One of the most frequent questions I am asked, is how to get off medication. Be it PD meds, anxiety meds or both, there is a genuine desire to be medication free, and thus, free of side-effects and the inevitable loss of efficacy of the medication … it is well-known that over time PD meds lose their efficacy, eventually becoming completely ineffective, the outcome of which is quite grim. Moreover, for the vast majority of people experiencing the symptoms of Parkinson’s disease, and who believe recovery is possible, recovery will involve coming off medication at some point, and this too quite frankly can be a disconcerting prospect. It is akin to a drug addict going through withdrawal.
This past November, Mari urged me to get more dedicated to my daily recovery protocol. It’s a regimine I created three years ago before I retired from teaching martial arts and moved to Manitoulin Island. At the time, it consisted of 15 physical activities that were intended to support my recovery protocol; activities such as walking, doing push-ups and practising Qigong. I created an Excel spreadsheet to track my progress each day, putting a check mark beside each activity I completed.
Call me crazy, but I quite enjoy shoveling snow! I love the fresh air, the exercise and I even enjoy the snow; white and fluffy as it is! Of course, if I had my choice, I’d be lounging about on a beach somewhere in the South Pacific! Unfortunately, that is not an option at the moment, so best to make the most of our Canadian winters!
For many people experiencing the neurological condition known as Parkinson’s disease, anxiety is one of the more common and challenging symptoms.
Anxiety is a feeling of worry, nervousness, or unease, typically about an imminent event or something with an uncertain outcome. It is an expression of fear, created by a thought. Given the challenges of the symptoms and given what the future holds for those who consider their condition to be incurable, it is no doubt that anxiety is so common.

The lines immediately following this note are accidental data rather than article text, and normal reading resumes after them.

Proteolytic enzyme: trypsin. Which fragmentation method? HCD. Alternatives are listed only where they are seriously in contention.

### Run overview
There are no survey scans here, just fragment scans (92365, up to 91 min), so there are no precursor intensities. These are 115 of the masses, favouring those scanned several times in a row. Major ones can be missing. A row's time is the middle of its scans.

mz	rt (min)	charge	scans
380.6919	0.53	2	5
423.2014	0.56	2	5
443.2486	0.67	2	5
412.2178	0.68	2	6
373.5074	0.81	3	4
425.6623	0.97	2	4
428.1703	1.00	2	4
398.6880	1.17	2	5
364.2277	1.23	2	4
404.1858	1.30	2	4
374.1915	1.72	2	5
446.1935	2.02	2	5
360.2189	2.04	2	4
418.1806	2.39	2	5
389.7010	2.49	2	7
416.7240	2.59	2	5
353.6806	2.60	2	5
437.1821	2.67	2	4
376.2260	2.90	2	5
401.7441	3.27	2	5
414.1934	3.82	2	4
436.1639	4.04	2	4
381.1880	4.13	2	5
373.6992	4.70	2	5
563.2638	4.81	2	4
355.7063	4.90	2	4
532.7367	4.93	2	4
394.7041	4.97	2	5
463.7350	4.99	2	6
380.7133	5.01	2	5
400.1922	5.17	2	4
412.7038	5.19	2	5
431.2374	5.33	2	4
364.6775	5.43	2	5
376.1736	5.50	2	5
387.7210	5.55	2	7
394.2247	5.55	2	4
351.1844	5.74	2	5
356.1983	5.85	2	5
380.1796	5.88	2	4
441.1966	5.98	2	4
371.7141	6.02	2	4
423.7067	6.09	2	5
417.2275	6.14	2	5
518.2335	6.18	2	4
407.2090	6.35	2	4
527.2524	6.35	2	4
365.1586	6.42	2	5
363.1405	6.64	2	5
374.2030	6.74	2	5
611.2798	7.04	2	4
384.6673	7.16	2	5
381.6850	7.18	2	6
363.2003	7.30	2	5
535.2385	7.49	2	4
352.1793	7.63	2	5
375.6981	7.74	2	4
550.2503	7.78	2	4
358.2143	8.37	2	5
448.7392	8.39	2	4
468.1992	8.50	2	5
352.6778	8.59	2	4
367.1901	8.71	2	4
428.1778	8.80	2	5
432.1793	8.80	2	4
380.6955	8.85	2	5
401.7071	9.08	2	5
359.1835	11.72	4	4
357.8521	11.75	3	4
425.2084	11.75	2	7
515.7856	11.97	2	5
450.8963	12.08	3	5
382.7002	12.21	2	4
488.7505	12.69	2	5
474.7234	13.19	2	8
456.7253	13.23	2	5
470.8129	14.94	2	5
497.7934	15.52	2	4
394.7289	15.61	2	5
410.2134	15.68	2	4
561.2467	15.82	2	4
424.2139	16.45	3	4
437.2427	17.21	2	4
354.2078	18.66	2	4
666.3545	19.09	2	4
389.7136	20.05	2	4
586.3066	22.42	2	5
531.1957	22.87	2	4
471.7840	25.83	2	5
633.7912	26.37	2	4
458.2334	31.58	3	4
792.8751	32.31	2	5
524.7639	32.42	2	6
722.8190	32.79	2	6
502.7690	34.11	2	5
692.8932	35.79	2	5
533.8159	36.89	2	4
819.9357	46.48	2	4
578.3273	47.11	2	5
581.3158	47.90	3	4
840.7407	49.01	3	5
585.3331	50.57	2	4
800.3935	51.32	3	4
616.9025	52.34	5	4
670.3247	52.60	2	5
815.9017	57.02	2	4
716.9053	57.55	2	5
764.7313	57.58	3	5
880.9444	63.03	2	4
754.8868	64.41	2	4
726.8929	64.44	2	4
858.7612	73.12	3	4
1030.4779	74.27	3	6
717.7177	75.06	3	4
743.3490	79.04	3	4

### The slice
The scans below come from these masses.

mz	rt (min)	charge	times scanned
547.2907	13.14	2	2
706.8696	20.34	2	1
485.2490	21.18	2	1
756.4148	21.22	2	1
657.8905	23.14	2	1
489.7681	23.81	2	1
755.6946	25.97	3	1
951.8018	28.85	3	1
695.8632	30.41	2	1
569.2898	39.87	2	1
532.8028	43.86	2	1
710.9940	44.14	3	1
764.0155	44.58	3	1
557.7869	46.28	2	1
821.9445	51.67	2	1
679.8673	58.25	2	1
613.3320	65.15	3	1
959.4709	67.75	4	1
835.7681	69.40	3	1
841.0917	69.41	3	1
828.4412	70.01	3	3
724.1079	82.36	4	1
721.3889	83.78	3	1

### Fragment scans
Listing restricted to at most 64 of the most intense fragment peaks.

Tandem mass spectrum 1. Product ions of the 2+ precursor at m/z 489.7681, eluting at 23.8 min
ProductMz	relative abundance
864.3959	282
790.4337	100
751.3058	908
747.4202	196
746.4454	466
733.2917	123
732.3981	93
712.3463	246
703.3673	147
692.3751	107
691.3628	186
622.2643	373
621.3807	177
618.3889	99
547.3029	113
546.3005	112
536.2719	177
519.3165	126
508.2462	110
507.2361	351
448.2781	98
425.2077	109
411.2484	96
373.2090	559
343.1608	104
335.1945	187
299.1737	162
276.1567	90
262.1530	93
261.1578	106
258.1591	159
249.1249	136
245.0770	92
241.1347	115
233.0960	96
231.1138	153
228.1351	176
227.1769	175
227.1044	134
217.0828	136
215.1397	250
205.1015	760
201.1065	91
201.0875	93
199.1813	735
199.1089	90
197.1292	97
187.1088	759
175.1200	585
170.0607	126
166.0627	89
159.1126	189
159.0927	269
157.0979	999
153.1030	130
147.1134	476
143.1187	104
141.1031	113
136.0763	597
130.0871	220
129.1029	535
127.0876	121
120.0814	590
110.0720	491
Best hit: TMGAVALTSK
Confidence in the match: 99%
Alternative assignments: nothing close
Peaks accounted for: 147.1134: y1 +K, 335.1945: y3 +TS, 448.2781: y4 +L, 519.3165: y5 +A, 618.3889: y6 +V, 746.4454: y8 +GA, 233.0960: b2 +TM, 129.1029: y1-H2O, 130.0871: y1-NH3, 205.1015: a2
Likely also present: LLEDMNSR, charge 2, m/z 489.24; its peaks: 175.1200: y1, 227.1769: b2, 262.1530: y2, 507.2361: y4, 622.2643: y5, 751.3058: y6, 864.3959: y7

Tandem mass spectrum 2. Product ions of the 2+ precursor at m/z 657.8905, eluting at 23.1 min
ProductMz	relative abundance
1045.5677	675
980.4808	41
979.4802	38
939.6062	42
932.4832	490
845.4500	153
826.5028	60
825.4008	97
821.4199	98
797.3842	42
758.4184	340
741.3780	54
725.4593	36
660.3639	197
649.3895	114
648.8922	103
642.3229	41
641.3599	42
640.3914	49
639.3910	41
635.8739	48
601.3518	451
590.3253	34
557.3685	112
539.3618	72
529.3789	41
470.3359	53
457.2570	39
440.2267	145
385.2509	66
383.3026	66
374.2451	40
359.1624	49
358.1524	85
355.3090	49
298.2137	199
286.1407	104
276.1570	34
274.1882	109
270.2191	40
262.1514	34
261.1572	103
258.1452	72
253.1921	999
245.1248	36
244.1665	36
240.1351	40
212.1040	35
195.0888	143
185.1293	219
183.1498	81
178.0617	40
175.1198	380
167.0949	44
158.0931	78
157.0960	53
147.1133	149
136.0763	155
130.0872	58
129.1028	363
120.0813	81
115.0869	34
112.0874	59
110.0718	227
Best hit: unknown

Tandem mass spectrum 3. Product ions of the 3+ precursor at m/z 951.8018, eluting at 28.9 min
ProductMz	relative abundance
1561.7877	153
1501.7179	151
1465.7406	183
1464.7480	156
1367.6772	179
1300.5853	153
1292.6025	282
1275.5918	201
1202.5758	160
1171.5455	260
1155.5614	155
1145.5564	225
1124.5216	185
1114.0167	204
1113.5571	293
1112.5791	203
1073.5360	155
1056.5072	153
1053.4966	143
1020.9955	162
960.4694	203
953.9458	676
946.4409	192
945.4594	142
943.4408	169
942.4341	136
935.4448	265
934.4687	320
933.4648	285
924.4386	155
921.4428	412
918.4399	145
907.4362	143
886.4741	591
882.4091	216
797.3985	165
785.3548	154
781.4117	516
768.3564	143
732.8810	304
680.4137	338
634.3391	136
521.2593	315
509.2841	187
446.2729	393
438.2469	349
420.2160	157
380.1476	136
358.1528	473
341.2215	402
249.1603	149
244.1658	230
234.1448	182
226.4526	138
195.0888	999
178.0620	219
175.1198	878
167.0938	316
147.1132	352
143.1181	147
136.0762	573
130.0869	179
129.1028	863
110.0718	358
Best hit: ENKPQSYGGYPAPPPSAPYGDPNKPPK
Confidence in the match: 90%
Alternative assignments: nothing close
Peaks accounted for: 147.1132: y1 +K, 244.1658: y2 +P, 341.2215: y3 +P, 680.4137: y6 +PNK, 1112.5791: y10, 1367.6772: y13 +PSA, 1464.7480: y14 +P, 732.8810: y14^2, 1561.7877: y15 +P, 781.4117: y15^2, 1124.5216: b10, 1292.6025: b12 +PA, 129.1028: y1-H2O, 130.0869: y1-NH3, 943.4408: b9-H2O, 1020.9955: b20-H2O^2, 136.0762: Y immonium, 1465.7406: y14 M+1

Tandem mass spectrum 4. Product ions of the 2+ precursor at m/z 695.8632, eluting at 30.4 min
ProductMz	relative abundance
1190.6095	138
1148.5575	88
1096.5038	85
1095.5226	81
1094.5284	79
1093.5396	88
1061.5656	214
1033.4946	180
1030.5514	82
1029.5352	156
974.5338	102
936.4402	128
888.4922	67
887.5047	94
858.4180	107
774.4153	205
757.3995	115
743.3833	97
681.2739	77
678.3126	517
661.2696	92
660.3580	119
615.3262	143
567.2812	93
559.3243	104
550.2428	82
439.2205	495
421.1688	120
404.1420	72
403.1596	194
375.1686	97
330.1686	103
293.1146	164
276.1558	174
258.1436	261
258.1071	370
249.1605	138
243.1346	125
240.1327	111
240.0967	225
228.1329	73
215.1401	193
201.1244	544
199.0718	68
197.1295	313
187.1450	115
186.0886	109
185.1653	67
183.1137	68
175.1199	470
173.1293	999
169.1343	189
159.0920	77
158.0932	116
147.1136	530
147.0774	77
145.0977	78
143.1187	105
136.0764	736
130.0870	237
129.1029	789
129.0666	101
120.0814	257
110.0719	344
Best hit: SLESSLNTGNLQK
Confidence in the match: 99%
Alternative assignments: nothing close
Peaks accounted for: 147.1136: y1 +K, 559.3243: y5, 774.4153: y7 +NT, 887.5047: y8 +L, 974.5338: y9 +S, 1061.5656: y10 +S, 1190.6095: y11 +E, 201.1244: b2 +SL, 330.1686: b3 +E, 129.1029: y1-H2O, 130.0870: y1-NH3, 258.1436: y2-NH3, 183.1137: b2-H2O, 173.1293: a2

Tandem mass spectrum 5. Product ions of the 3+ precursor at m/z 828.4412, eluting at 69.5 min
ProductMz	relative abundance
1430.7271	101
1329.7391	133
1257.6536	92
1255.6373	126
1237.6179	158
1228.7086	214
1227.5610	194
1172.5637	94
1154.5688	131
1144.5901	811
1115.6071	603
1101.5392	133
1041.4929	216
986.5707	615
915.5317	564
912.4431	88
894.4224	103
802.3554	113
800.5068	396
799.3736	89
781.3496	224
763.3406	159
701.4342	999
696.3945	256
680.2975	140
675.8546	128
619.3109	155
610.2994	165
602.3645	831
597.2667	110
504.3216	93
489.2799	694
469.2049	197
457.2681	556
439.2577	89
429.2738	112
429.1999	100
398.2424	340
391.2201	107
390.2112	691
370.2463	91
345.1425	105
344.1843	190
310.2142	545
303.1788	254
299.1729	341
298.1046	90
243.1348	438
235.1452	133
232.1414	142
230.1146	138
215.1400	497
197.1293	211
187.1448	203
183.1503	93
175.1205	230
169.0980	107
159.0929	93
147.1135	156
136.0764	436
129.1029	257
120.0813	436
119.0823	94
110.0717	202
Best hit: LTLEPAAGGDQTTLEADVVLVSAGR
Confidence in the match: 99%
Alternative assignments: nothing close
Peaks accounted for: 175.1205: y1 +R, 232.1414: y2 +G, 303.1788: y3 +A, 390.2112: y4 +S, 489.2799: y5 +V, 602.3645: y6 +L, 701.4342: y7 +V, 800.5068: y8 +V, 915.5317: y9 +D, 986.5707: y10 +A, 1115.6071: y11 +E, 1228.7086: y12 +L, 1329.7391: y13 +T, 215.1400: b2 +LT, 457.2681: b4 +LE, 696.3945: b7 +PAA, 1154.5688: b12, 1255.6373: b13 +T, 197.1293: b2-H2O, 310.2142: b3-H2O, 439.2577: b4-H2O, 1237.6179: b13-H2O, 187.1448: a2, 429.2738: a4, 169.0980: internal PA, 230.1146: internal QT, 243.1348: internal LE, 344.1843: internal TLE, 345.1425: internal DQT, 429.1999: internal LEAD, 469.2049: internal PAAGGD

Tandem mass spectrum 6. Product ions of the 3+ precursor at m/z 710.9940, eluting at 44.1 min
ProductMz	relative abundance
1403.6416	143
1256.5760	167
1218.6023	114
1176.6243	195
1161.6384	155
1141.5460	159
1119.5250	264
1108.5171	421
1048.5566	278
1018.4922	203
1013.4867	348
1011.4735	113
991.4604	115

Lately I’ve been focusing on topics and techniques meant to make our journey less stressful. Things such as laughter, karate techniques and spiritual practice. They have been very beneficial for me in managing my symptoms and keeping me in a positive frame of mind. In this post, I would like to touch on another stress buster … music … and more specifically, singing!
Dr. Joe Dispenza, chiropractor, neuroscientist and author of ‘you are the placebo,’ often talks about a study that demonstrated that people who have recovered their health [from a variety of health conditions] shared four common factors.
A positive frame of mind is critically important for managing the symptoms of, and recovering from, a neurological condition. I do three things every day that help me stay upbeat!
You’ve probably heard the story of Thomas Edison’s quest to create the light bulb. I’m paraphrasing here, but supposedly Edison tried many, many times unsuccessfully to create the light bulb before he finally did it. When asked if he ever felt like a failure, Edison responded by saying, “No, I just discovered 1000 different ways not to make a light bulb.”
While reviewing the manuscript for my second novel, I realized that I was using, ‘I think,’ a lot! In this moment of realization, it occurred to me that this is not a good thing!
Lately, I’ve been watching The Rick Mercer Report on CBC television here in the Great White North, aka, Canada. Mercer profiles life in Canada and spoofs Canadian politics. My favourite part of the show is his rants. There’s nothing like a good rant. If you go on youtube, you can watch videos on the best movie rants. Some of them are awesome!